Continuous Ceilings vs Exposed Structure
- How can I purchase Armstrong tiles and grid; can I get them directly from you?
- What do your mineral fibre tiles consist of?
- What is the difference between your 'soft' and 'hard' mineral fibre ceilings?
- What RAL colour is the white paint on Armstrong mineral fibre tiles?
- What is the RAL colour equivalent of Armstrong Global White Grid?
- What is the actual size of your 600x600mm mineral fibre tiles?
- What does a 'nominal' dimension mean?
- What is the U value of your ceiling tiles?
- What is the advantage of air movement through a ceiling void?
- What is Relative Humidity and why is it important?
- What is a vapour control layer?
- Can I use the ceiling void as a return air plenum? What's the best tile to use?
- What product do you recommend particularly for noise control in a high humidity area?
- Should the ceiling grid be earthed or bonded?
A: Our products are only sold through authorised distributors who have sales depots in most major towns and urban areas. A full list of these in your area may be obtained from your Technical Sales group or via our website.
A: Our mineral fibre tiles are made from a combination of the following naturally occuring, processed and recycled materials in varying proportions depending upon the tile type: mineral wool, clay, perlite, cellulose and starch mixed together in a water based process before being cured by heat. They are then finished with a water based paint, or laminated scrim and paint, decorative facing. All these materials are environmentally safe and our factories comply with ISO 14001.
Note: Asbestos, in any form, is not and never has been used in the manufacture of Armstrong ceiling tiles.
A: All of Armstrong mineral fibre ceilings contain mineral wool in varying proportions. 'Soft' contain a high proportion and are therefore more porous, lower in density, and will be finished with a painted laminated scrim. This results in tiles with exceptional sound absorption (up to 1.00 Alpha w) although their sound attenuation will be more moderate. In contrast 'hard' tiles will have lower proportions of mineral wool, higher proportions of clay, lower porosity and be higher in density. This still results in significant levels of sound absorption but sound attenuation can be exceptional ie up to Dncw 43 dB.
A: Armstrong mix their own paint which is not an exact match to any RAL referenced colour although the closest comparison is RAL 9003. We recommend that if precise colour matching between our tiles and other ceiling components is an issue, finished samples of all the critical elements should be compared before final orders are placed.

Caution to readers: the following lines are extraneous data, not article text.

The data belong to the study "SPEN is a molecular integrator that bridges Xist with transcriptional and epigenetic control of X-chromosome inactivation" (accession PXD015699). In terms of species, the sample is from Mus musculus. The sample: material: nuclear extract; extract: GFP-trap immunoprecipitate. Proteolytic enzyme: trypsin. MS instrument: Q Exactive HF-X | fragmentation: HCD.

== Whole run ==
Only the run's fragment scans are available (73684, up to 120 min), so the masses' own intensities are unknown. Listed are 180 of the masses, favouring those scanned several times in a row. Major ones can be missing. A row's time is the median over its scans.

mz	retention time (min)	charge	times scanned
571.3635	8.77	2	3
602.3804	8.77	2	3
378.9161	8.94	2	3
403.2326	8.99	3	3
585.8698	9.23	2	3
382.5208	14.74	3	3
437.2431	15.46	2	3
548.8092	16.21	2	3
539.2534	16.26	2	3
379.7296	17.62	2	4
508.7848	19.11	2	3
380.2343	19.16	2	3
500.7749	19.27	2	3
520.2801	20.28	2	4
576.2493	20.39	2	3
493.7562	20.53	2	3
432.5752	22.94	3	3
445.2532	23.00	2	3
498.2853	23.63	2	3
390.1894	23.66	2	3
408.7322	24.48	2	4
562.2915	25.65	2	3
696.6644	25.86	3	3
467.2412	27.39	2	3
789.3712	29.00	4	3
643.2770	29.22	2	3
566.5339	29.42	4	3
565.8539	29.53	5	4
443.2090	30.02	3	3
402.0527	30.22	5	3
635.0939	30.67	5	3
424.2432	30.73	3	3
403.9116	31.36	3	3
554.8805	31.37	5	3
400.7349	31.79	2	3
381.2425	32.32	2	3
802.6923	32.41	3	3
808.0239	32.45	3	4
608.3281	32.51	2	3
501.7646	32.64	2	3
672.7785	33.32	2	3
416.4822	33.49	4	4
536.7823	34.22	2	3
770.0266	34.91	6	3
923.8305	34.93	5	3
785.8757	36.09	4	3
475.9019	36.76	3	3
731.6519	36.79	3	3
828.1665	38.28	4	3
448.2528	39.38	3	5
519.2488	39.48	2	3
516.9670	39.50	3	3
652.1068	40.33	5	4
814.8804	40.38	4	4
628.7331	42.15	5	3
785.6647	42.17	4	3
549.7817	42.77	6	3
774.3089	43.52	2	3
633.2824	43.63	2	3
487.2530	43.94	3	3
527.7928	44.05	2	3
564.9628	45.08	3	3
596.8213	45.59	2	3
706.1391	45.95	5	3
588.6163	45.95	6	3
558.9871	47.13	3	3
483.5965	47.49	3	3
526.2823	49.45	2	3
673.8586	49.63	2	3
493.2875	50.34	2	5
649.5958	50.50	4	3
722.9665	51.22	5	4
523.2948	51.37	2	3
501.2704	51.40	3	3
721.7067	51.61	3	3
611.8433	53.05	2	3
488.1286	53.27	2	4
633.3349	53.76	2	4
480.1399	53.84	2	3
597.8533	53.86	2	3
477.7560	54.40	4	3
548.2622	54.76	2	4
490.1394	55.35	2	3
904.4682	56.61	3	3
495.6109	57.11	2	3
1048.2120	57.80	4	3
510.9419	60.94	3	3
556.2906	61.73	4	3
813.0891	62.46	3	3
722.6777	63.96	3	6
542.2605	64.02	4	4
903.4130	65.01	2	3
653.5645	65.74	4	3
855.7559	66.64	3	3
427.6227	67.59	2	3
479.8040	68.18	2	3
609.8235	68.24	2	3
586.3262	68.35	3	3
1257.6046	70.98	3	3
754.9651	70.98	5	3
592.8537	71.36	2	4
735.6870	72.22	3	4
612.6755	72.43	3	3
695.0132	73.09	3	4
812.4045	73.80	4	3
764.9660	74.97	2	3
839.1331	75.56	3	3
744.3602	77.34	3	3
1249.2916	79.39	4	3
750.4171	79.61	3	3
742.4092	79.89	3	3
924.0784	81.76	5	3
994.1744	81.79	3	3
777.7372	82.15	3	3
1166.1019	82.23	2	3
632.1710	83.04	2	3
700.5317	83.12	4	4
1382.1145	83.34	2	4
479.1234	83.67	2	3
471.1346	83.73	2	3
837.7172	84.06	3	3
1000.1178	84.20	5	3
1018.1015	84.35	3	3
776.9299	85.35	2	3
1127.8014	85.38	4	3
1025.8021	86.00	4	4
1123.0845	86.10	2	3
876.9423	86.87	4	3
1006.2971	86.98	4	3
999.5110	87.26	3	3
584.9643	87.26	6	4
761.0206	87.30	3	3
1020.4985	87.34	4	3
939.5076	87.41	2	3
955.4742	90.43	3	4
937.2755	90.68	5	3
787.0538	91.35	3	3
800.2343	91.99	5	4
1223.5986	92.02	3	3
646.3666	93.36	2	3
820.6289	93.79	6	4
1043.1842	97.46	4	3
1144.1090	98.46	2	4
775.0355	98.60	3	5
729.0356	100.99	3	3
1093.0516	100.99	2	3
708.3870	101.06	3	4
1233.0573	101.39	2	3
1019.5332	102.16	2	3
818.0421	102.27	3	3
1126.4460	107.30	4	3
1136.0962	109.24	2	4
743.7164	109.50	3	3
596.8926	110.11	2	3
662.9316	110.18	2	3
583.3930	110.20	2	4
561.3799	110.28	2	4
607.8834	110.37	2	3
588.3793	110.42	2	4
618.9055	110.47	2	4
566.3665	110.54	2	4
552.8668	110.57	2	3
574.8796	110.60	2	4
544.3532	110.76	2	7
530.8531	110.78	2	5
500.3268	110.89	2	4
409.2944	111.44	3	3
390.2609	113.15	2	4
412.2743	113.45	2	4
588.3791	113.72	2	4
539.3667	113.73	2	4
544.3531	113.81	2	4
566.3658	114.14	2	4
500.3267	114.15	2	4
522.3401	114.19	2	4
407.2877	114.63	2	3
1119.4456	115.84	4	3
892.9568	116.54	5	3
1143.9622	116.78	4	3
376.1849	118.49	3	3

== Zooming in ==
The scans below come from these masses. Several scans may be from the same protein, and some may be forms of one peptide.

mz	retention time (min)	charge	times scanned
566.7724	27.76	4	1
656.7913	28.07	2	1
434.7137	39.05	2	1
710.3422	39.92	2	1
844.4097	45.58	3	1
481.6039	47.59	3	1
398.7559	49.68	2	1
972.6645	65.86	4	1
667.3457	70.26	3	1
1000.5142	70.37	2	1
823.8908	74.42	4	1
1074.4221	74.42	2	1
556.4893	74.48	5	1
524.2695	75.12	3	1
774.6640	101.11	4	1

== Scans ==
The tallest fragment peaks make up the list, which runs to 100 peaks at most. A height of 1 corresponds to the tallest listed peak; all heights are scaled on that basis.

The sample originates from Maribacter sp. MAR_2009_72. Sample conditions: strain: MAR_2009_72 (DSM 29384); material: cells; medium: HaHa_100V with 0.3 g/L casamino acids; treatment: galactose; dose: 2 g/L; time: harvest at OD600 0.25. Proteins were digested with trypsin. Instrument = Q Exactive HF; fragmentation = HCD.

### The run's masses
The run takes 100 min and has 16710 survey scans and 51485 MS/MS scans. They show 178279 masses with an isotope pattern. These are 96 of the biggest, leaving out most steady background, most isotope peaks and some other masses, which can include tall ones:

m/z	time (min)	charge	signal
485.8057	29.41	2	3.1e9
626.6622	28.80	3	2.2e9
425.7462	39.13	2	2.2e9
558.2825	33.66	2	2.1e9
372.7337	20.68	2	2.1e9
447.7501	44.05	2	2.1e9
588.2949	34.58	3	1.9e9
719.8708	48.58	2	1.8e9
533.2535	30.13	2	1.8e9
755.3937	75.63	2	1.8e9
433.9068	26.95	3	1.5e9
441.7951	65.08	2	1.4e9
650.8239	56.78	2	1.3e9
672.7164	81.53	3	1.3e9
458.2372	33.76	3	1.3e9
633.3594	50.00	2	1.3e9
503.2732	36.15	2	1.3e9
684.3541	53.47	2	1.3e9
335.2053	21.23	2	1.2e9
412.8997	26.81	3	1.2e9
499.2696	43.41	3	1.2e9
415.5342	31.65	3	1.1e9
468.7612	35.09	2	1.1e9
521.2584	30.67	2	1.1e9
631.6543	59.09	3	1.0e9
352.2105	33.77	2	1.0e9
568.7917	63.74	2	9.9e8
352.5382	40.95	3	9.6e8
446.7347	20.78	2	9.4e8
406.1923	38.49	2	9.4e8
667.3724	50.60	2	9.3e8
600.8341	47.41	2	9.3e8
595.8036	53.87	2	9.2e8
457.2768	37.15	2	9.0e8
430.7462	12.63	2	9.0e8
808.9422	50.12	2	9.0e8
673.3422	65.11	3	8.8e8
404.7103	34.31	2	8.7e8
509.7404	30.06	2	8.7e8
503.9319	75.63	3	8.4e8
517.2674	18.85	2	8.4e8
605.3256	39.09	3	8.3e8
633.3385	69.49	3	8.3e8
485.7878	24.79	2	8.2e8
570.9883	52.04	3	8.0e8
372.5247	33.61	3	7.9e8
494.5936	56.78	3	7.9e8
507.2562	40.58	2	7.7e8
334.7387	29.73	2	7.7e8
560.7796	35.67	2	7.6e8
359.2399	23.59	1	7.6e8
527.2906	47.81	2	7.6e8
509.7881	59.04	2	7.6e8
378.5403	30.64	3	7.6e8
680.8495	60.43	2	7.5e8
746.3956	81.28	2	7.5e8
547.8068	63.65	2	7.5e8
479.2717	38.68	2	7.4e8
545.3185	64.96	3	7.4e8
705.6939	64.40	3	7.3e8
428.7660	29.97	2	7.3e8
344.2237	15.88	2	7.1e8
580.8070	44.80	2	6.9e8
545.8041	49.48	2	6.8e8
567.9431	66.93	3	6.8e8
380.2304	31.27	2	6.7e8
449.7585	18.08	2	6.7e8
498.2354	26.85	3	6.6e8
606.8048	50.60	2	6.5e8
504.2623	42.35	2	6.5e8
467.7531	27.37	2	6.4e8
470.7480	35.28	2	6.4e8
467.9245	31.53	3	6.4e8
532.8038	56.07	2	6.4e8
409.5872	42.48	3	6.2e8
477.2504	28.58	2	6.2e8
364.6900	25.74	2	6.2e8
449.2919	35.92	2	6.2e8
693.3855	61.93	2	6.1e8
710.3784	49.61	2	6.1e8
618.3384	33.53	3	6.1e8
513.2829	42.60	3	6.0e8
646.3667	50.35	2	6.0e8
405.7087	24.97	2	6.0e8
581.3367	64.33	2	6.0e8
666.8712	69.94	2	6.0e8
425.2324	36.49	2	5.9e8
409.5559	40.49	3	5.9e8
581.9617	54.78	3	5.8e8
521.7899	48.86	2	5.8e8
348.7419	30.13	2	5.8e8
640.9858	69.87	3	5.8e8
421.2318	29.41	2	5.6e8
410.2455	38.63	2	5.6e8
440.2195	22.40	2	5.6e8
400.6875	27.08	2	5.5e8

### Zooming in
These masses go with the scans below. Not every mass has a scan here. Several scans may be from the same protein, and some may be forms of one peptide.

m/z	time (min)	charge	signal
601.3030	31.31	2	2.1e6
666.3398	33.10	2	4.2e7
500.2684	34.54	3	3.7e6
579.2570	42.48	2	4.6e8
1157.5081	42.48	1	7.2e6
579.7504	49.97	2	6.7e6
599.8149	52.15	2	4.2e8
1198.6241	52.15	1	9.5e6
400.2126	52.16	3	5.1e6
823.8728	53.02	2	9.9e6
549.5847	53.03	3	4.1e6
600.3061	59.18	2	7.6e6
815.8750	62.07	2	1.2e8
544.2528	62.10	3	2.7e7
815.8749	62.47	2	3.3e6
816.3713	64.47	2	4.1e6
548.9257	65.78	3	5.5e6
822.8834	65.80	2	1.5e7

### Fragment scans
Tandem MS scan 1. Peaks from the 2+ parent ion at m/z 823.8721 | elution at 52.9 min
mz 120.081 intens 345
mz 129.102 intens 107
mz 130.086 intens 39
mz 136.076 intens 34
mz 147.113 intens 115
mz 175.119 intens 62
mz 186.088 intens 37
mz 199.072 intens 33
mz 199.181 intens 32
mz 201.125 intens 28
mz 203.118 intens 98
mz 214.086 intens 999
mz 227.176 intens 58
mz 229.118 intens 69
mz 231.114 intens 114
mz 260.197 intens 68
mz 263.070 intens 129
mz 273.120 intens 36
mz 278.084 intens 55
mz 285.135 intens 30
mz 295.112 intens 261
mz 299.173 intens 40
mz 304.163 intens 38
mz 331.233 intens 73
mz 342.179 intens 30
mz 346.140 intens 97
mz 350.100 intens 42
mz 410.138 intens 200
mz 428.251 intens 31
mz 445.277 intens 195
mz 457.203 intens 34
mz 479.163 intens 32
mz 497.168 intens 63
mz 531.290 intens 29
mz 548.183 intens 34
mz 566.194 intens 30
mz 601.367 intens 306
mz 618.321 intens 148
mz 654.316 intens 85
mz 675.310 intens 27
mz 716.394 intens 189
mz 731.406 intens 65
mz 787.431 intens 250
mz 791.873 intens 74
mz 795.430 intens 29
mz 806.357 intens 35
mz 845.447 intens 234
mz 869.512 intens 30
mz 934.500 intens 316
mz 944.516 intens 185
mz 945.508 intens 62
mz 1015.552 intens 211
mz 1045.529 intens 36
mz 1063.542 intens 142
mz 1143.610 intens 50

A: There is no direct RAL colour equivalent of Global White although the closest comparison is RAL 9003. We recommend that if precise colour matching between our grid and other ceiling components is an issue, finished samples of all the critical elements should be compared before final orders are placed.
A: The maximum dimensions should never be greater than 594x594mm although this would be subject to a small negative tolerance.
A: Nominal refers to an approximate size, eg it does not take account of manufacturing tolerances. So a 15mm thick tile could be 14.6 -15.4mm actual.
Similarly a 600x600mm tile refers to the layout module which includes the grid (bulb) thickness, so the maximum tile dimension will be 594x594mm but also subject to a a small negative manufacturing tolerance.
A: There is no such thing as the U value of an individual element, such as a suspended ceiling tile. The U value is a measure of the thermal transmittance of a complete element of structure (such as a roof construction) consisting of all its component parts. Our mainline brochure contains information on the thermal conductivity (λ) of our ceiling tiles and this can be used in the calculation of the U value of a structure by others (eg a M&E engineer).
A: It can remove moisture laden air that otherwise could condense out on cold surfaces and possible cause damage to the structure and suspended ceiling.
A: This is a measure of the relative level of water saturation of the air (expressed on a 0-100 % scale) and is the ratio of the actual amount of water vapour in air compared with the saturation water vapour for a given temperature. Therefore %RH should always be quoted with a specific temperature.
Within buildings humidity needs to be controlled in order to provide optimum conditions for:
Human comfort and well-being
Specific manufacturing/servicing processes
Electronic equipment reliability
Maintaining building fabric and materials in good condition
A: This is a construction material (usually a thin plastic membrane or similar) that substantially reduces the water vapour transfer through any building component in which it is incorporated. They may be found (or required) in ceiling voids that have little or no thermal insulation and where there is a danger of condensation falling onto the back of the ceiling and causing pattern staining or damage.
A: In principle the ceiling void can be used as a return air plenum provided this is acceptable to the architect and/or M&E engineer. There is no "best" tile for this as it will depend upon the permitted air leakage through the ceiling. We have air leakage data for some of our ceilings. Our low density (soft fibre) ceilings are unlikely to be suitable because of their porosity.
A: Our Ceramaguard tile is suitable for use in conditions of up to 100% RH, and in addition offers sound absorption of 0.55(MH) Alpha w. Such absorption, used in spaces where there is likely to be little or no other sound absoptive finishes, will make a substantial contribution in controlling middle and high frequency reverberant noise levels.
A: Armstrong Ceiling Solutions have commissioned an independent report that concludes that in normal circumstances our ceilings do not need to be earthed or bonded.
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